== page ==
1. Myelosuppression: Reversible myelosuppression is the most serious adverse reaction of this drug. This response is related to the dosage and course of treatment. It is common in patients whose blood concentration exceeds 25 μg / ml. Clinical manifestations are anemia, and can be associated with leukocytes and thrombocytopenia.
2. Aplastic anemia
: Aplastic anemia is rare after medication. Its clinical manifestations include bleeding tendency due to thrombocytopenia, concurrent stasis, ecchymosis, and nosebleeds, as well as signs of infection caused by granulocytopenia, such as fever, sore throat, and jaundice.
3. Gray infant syndrome: There have been no reports of "gray infant syndrome" caused by the use of this drug in preterm infants and newborns.
4. Hepatotoxicity: People with existing liver disease may cause jaundice, liver fat infiltration, and even acute severe hepatitis.
5. Allergic reactions: Allergic reactions such as rash, solar dermatitis, angioedema, and drug fever are rare after taking the drug, and the general symptoms are mild.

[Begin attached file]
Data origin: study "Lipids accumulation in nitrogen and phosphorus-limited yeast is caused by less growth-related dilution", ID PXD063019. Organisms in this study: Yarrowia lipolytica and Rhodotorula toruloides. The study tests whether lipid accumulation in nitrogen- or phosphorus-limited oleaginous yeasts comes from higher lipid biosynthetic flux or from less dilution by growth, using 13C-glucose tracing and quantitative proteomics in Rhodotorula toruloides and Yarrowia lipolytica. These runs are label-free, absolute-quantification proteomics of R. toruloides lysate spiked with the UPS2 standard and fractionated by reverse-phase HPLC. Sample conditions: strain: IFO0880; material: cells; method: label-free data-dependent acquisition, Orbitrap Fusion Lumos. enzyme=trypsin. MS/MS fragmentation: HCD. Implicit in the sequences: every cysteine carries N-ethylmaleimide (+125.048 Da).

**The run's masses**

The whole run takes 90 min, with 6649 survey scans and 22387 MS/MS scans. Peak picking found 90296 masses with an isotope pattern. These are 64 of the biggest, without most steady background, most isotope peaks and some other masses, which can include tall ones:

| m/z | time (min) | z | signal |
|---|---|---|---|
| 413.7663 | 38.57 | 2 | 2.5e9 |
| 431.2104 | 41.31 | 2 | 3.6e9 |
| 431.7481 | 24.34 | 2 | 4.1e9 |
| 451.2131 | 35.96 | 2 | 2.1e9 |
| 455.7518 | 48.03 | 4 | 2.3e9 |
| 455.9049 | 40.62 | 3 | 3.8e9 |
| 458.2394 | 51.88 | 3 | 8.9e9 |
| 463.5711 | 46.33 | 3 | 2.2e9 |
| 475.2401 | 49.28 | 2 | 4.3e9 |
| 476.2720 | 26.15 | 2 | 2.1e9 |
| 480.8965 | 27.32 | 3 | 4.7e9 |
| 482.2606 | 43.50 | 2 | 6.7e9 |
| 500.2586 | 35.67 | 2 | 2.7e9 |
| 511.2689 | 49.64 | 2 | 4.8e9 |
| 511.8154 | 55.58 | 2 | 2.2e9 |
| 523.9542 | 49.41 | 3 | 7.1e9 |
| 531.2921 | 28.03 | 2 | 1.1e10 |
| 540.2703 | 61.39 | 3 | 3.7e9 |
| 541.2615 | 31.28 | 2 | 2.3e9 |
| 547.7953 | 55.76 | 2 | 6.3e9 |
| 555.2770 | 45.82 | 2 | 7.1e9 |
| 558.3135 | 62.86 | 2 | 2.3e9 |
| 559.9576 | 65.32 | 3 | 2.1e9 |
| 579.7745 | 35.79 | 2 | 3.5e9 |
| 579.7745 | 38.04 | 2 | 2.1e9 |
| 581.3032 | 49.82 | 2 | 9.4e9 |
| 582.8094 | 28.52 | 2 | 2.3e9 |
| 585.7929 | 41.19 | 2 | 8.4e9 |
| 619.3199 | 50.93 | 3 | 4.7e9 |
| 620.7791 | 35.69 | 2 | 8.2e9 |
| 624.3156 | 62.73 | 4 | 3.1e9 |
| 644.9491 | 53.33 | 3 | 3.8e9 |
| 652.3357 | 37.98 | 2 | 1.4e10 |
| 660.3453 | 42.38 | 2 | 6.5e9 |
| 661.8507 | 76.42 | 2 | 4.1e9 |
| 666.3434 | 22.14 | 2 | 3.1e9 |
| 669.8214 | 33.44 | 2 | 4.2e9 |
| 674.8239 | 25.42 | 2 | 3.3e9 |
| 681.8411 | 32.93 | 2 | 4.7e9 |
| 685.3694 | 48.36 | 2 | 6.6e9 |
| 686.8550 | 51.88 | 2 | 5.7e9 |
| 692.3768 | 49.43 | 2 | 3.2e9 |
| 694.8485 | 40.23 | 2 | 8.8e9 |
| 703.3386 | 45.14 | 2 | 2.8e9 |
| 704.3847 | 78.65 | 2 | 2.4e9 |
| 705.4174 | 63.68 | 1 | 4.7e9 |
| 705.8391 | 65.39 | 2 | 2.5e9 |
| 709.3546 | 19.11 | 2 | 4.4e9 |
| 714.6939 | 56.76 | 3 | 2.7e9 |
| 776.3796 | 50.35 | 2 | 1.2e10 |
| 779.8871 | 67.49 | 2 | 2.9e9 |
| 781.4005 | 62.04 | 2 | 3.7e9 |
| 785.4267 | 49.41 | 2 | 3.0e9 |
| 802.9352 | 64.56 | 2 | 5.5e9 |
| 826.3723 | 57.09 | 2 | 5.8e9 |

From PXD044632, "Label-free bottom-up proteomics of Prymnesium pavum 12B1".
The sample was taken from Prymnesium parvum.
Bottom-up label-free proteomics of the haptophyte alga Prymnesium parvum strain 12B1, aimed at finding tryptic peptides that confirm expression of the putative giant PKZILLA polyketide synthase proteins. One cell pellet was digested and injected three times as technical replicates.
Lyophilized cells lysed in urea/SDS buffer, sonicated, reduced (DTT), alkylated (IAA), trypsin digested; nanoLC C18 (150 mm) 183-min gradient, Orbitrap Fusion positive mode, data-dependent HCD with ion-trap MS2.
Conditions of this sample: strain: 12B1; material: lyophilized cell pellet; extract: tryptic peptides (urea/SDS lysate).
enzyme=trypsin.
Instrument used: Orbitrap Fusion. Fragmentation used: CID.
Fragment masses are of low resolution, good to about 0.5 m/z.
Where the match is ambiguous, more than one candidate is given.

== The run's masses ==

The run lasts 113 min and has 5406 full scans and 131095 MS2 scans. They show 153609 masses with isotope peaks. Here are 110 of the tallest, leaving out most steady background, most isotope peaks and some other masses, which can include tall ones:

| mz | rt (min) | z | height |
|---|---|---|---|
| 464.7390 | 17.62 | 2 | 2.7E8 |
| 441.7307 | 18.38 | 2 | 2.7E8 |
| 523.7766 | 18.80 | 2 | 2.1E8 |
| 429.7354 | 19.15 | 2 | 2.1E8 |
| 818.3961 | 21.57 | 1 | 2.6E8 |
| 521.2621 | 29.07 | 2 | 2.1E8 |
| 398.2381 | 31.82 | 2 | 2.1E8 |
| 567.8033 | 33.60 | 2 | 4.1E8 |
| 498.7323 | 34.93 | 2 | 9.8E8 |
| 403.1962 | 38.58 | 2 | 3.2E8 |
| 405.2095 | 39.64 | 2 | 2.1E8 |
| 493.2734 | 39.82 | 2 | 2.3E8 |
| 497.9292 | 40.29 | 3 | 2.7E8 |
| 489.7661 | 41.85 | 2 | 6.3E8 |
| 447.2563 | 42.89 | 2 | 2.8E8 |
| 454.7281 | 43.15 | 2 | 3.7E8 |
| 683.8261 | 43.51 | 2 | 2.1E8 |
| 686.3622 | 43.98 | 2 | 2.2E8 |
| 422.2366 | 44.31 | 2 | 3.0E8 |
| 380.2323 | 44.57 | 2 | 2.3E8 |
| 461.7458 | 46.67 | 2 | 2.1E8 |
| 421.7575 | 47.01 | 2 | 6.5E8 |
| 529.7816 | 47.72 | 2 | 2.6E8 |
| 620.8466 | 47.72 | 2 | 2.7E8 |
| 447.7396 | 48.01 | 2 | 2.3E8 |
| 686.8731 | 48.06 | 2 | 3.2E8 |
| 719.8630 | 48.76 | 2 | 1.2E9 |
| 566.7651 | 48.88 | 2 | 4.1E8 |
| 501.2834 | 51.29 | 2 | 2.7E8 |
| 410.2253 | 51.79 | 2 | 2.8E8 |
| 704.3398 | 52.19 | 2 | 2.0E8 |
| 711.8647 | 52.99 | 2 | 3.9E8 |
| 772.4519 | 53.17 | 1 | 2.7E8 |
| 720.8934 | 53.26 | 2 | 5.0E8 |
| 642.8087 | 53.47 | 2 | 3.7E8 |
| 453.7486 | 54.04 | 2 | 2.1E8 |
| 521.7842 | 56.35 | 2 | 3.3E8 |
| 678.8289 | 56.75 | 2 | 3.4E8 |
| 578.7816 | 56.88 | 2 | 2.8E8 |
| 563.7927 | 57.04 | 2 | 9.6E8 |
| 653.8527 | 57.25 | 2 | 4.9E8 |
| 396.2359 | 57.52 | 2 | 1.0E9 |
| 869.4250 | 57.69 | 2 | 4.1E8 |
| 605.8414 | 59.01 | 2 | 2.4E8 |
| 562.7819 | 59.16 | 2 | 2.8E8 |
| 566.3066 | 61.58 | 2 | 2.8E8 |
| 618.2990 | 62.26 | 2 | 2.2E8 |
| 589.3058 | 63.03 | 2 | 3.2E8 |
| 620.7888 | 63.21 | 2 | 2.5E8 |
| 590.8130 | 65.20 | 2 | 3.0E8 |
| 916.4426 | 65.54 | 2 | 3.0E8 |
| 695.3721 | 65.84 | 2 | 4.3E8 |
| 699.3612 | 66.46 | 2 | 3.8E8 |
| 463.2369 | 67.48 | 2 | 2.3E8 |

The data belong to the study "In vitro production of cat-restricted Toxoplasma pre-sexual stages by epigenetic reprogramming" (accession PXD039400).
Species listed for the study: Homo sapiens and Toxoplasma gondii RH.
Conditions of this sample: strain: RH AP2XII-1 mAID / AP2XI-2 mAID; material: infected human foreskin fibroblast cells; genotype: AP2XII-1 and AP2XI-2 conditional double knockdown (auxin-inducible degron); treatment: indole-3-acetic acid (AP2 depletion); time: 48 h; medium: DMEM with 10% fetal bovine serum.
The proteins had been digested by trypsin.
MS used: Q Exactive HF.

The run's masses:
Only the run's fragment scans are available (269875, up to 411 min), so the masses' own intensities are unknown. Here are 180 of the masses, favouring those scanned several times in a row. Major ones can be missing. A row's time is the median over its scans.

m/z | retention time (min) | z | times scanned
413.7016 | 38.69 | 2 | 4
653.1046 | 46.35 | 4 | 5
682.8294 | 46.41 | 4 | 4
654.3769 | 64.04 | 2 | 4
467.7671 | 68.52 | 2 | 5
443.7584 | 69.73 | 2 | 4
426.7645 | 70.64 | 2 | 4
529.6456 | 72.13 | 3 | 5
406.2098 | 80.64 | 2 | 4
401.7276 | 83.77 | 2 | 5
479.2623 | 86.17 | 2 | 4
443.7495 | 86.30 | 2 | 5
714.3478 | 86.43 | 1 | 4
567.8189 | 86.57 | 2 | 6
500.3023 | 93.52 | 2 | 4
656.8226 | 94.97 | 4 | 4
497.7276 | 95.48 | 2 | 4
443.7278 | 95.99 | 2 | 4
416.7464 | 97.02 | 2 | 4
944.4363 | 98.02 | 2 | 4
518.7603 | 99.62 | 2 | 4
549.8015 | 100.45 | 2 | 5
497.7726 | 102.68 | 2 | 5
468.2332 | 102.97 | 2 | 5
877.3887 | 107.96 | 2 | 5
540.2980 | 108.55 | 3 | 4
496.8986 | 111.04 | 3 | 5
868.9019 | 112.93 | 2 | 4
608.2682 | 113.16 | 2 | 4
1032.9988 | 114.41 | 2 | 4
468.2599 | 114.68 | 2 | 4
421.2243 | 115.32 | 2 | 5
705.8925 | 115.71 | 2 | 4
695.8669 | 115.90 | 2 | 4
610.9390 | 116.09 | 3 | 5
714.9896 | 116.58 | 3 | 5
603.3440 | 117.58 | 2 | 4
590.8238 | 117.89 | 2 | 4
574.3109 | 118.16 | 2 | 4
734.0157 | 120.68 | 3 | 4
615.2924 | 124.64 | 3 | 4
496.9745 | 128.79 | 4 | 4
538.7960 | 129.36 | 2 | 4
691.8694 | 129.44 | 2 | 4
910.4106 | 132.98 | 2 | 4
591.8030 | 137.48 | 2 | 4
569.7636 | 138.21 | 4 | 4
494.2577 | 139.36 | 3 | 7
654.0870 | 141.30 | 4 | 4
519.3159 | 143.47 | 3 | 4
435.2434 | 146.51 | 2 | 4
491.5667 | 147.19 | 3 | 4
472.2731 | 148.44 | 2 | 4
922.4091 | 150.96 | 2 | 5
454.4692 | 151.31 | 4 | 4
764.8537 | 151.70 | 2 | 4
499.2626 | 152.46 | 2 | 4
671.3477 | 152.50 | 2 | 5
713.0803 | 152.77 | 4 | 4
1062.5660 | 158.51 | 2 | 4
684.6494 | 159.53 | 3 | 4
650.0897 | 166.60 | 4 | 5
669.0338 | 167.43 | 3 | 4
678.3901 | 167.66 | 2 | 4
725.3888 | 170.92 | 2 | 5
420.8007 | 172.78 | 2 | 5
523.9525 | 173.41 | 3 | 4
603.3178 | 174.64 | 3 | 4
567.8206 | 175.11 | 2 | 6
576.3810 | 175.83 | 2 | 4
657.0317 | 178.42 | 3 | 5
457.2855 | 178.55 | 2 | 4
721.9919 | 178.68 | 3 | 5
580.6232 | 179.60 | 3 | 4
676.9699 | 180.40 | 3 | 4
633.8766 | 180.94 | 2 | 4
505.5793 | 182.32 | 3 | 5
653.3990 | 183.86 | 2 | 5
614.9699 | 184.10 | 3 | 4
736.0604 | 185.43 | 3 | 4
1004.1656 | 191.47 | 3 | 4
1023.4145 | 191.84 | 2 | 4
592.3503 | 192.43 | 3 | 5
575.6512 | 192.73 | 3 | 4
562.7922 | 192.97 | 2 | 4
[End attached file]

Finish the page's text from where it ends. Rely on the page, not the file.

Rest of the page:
6. Nervous system: Peripheral neuritis and optic neuritis can occur after long-term medication, manifested as neurological symptoms such as hearing loss, insomnia, hallucinations, delirium, etc., which are mostly reversible. Optic nerve atrophy and blindness have also been reported after long-term use.
7. Gastrointestinal reactions: Gastrointestinal symptoms such as loss of appetite, nausea, vomiting, epigastric discomfort, and diarrhea are more common after administration, and the incidence is less than 10%.
8. Double infection: After long-term use, the normal flora in the body can be reduced, causing double infection.
9. Others: (1) Some patients with congenital glucose-6-phosphate dehydrogenase deficiency may develop hemolytic anemia after administration; (2) Long-term oral administration may inhibit the intestinal flora and block vitamin K synthesis. Induces bleeding tendency.